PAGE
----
Lund team turns chicken feathers into food

Article by Helen Tunnicliffe

MILLIONS of tons of chicken feathers are wasted every year, but researchers at Lund University in Sweden have found a way to turn them into proteins for food use.

Biotechnology professor Rajni Hatti-Kaul and researcher Mohammad Ibrahim were seeking ways to use waste products in new ways. They identified a strain of bacteria from a chicken farm in Egypt (belonging to Ibrahim’s parents) which can break down the feathers into a soup of small-chain peptides and amino acids in a hydrolysis process.

The feathers are placed in flasks with water, salts and some of the bacteria, and incubated. As the bacteria grow, they digest the feathers. The process is benign, requiring no harsh chemical additives. The conversion rate is very high, with 1 kg of feathers producing 900 g of proteins and amino acides. Hatti-Kaul and Ibrahim say that the process could also handle many forms of slaughterhouse waste and other organic waste products such as fish scales.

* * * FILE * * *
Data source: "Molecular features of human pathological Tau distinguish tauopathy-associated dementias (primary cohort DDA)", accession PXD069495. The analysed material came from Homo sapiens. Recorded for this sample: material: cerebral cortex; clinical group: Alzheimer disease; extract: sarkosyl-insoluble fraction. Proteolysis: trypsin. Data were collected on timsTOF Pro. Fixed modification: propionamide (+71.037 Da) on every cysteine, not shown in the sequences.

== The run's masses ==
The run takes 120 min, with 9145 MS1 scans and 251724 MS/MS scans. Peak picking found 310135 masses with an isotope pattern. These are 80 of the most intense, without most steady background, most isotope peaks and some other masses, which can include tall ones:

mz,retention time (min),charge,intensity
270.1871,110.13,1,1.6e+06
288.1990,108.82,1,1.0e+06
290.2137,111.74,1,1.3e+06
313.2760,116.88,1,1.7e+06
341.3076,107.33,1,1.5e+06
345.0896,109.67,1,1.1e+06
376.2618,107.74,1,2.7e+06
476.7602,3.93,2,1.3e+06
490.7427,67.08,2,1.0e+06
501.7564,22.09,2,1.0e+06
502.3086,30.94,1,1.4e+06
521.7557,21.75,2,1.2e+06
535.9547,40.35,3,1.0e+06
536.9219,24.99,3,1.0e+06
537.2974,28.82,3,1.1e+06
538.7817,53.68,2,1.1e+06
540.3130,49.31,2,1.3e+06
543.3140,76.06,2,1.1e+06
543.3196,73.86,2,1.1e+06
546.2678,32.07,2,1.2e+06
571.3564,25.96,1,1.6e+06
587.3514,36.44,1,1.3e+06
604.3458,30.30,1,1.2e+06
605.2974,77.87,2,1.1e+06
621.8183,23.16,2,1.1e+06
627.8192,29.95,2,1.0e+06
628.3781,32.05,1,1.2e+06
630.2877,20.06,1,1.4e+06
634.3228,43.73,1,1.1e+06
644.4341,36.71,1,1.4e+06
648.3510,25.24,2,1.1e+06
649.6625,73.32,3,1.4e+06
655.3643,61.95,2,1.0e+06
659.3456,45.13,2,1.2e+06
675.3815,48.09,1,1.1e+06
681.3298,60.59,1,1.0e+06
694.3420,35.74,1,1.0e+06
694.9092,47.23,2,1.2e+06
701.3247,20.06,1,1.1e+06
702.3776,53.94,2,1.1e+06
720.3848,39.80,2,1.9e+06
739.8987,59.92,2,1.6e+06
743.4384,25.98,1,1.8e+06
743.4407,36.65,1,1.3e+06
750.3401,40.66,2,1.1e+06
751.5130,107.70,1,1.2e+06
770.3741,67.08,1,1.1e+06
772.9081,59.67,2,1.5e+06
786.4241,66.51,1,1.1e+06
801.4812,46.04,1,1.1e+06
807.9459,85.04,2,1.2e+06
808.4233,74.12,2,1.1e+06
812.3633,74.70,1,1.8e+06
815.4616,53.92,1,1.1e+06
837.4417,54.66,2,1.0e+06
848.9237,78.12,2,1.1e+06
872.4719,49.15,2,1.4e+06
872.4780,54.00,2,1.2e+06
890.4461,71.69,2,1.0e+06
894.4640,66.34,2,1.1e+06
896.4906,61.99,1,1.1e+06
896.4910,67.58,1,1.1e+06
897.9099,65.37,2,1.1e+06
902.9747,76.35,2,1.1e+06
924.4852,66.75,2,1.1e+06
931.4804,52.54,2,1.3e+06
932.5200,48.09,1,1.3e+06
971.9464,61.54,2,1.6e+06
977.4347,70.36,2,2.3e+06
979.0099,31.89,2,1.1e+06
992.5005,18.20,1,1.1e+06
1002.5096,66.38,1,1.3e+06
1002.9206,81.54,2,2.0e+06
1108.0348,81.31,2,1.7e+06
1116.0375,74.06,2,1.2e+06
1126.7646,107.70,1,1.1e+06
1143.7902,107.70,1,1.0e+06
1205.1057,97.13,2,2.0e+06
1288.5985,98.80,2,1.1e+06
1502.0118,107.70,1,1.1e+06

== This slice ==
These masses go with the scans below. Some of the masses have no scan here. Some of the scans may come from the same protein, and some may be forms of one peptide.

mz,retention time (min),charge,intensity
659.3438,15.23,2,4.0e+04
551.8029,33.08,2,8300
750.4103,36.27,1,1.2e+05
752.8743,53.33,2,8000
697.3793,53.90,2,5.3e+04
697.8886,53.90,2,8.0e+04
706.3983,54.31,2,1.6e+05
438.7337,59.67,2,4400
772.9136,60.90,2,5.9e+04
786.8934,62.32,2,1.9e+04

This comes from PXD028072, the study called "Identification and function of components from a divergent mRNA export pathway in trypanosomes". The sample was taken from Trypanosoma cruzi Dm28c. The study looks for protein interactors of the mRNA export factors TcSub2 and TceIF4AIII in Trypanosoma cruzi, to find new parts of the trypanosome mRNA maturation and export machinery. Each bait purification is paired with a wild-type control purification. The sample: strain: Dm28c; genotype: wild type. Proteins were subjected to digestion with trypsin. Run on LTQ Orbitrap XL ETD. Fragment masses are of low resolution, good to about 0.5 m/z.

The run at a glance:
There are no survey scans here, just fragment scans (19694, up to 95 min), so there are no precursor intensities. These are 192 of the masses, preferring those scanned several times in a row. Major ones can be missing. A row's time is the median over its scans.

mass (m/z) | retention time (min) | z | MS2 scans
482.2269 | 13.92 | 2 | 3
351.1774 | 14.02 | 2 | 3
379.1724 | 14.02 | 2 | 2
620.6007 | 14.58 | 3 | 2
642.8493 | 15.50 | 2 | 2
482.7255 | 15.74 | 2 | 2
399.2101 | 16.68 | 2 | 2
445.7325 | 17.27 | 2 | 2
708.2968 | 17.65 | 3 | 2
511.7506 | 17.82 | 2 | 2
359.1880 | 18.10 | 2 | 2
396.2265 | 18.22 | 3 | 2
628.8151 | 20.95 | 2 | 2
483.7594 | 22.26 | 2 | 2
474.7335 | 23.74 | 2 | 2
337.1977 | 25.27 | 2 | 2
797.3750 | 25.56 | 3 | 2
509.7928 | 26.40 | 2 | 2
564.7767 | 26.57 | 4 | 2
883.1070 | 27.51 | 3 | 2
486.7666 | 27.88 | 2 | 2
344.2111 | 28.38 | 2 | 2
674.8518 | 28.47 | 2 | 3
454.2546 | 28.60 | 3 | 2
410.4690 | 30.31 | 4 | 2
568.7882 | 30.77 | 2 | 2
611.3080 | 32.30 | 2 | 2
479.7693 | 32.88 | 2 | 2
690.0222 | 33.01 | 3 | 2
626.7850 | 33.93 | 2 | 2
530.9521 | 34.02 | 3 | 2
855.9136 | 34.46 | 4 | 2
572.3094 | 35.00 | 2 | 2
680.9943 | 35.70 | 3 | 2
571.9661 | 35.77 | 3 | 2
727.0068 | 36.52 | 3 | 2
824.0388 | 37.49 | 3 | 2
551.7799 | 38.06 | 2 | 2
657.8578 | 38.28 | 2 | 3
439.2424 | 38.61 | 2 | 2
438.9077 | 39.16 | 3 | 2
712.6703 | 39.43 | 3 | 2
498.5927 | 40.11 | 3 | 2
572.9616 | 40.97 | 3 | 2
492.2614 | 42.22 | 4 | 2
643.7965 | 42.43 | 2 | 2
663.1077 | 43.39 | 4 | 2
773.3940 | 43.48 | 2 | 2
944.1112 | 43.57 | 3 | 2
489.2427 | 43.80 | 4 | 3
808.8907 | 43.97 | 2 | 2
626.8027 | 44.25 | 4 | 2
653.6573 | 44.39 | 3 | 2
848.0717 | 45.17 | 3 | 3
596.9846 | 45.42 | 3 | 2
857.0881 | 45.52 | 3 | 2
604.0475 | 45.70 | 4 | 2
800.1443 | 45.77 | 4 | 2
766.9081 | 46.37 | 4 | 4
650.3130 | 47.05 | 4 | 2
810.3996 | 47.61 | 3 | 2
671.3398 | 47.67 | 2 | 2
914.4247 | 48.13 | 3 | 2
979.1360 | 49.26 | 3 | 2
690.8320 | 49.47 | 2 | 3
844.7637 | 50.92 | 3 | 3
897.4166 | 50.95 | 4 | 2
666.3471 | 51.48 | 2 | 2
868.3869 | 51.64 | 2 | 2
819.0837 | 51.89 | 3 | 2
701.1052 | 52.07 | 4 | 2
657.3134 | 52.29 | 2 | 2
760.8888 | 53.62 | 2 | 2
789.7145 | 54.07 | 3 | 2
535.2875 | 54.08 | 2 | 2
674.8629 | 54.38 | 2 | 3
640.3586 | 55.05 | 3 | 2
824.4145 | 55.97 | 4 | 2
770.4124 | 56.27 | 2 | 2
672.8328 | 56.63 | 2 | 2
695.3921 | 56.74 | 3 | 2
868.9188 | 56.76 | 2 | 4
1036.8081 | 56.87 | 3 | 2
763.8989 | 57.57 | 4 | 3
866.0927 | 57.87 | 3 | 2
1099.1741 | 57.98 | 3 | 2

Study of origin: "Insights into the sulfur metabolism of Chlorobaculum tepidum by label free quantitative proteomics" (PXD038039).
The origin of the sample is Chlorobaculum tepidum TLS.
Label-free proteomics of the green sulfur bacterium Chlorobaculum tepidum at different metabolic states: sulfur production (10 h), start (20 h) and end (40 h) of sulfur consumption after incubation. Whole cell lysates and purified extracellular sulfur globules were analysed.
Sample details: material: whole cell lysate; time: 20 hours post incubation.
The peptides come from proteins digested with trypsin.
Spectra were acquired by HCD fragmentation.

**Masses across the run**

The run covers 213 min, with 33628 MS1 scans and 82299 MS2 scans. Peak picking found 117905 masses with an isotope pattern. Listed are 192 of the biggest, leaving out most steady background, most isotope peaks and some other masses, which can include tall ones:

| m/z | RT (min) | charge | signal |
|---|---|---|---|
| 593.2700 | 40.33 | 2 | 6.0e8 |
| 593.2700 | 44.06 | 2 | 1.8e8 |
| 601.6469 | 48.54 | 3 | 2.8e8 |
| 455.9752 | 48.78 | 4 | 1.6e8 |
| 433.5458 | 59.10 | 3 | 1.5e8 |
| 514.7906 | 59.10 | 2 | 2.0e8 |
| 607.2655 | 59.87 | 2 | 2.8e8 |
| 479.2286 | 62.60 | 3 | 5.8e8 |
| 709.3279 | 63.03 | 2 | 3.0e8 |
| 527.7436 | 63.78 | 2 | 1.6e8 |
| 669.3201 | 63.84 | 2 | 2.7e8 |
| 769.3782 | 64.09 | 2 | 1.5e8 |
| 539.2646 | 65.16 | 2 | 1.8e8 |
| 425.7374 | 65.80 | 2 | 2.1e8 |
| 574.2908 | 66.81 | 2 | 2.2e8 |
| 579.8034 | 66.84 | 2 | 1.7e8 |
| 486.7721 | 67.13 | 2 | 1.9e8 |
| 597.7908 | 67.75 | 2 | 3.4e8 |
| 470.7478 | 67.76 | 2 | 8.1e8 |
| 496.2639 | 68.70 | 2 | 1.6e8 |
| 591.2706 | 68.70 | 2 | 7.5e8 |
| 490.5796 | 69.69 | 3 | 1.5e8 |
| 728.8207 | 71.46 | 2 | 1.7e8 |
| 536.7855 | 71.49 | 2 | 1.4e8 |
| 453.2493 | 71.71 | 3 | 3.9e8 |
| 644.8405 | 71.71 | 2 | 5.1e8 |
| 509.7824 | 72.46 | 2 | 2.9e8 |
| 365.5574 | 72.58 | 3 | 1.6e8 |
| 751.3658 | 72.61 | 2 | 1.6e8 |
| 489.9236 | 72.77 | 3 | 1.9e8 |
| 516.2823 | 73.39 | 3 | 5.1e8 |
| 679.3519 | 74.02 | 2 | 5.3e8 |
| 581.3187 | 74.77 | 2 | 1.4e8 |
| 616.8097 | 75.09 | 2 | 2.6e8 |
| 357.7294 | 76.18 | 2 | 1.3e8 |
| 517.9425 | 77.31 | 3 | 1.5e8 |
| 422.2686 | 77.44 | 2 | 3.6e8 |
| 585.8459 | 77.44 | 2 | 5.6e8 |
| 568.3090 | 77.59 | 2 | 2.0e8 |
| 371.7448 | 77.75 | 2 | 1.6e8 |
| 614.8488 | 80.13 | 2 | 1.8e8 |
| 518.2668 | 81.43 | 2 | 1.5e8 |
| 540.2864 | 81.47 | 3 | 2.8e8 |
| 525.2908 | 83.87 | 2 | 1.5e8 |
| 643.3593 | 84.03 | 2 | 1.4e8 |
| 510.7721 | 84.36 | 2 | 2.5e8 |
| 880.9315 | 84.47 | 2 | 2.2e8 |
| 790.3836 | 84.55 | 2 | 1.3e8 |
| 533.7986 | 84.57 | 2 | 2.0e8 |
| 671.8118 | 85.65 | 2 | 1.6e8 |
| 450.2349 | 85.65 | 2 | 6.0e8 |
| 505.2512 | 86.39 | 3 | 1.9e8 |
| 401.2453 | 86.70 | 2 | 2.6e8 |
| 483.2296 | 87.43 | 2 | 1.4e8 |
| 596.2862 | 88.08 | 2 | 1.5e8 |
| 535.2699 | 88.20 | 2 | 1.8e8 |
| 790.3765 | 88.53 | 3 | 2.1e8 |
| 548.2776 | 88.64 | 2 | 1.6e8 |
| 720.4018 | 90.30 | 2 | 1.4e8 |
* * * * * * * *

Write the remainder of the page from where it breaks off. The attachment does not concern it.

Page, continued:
One day, the amino acids and peptides could end up in new products directly on our plates, but for now, the researchers say they could replace fishmeal and soy protein in animal feed, improving its environmental credentials. Concerns have been raised by environmentalists about the impact of fishmeal demand on ocean fish stocks, while soya beans are largely imported to Europe from South America, and so have a relatively large carbon footprint.

“If we continue to gnaw away at the Earth’s resources and spit out waste at the rate we do today, we will need 1.6 planets to survive. But we only have one Earth. Therefore, we need to find new, smart and creative ways to reuse waste to a greater extent,” said Hatti-Kaul.

The work has not yet been published in a scientific journal but the researchers have formed a spin-out company, Bioextrax, to develop the process and make useful products. They hope to have fully optimised the process by the end of 2018, and have received funding from a number of agencies including Nordic Innovation and the Sten K Johnsons Foundation.

Article by Helen Tunnicliffe

Senior reporter, The Chemical Engineer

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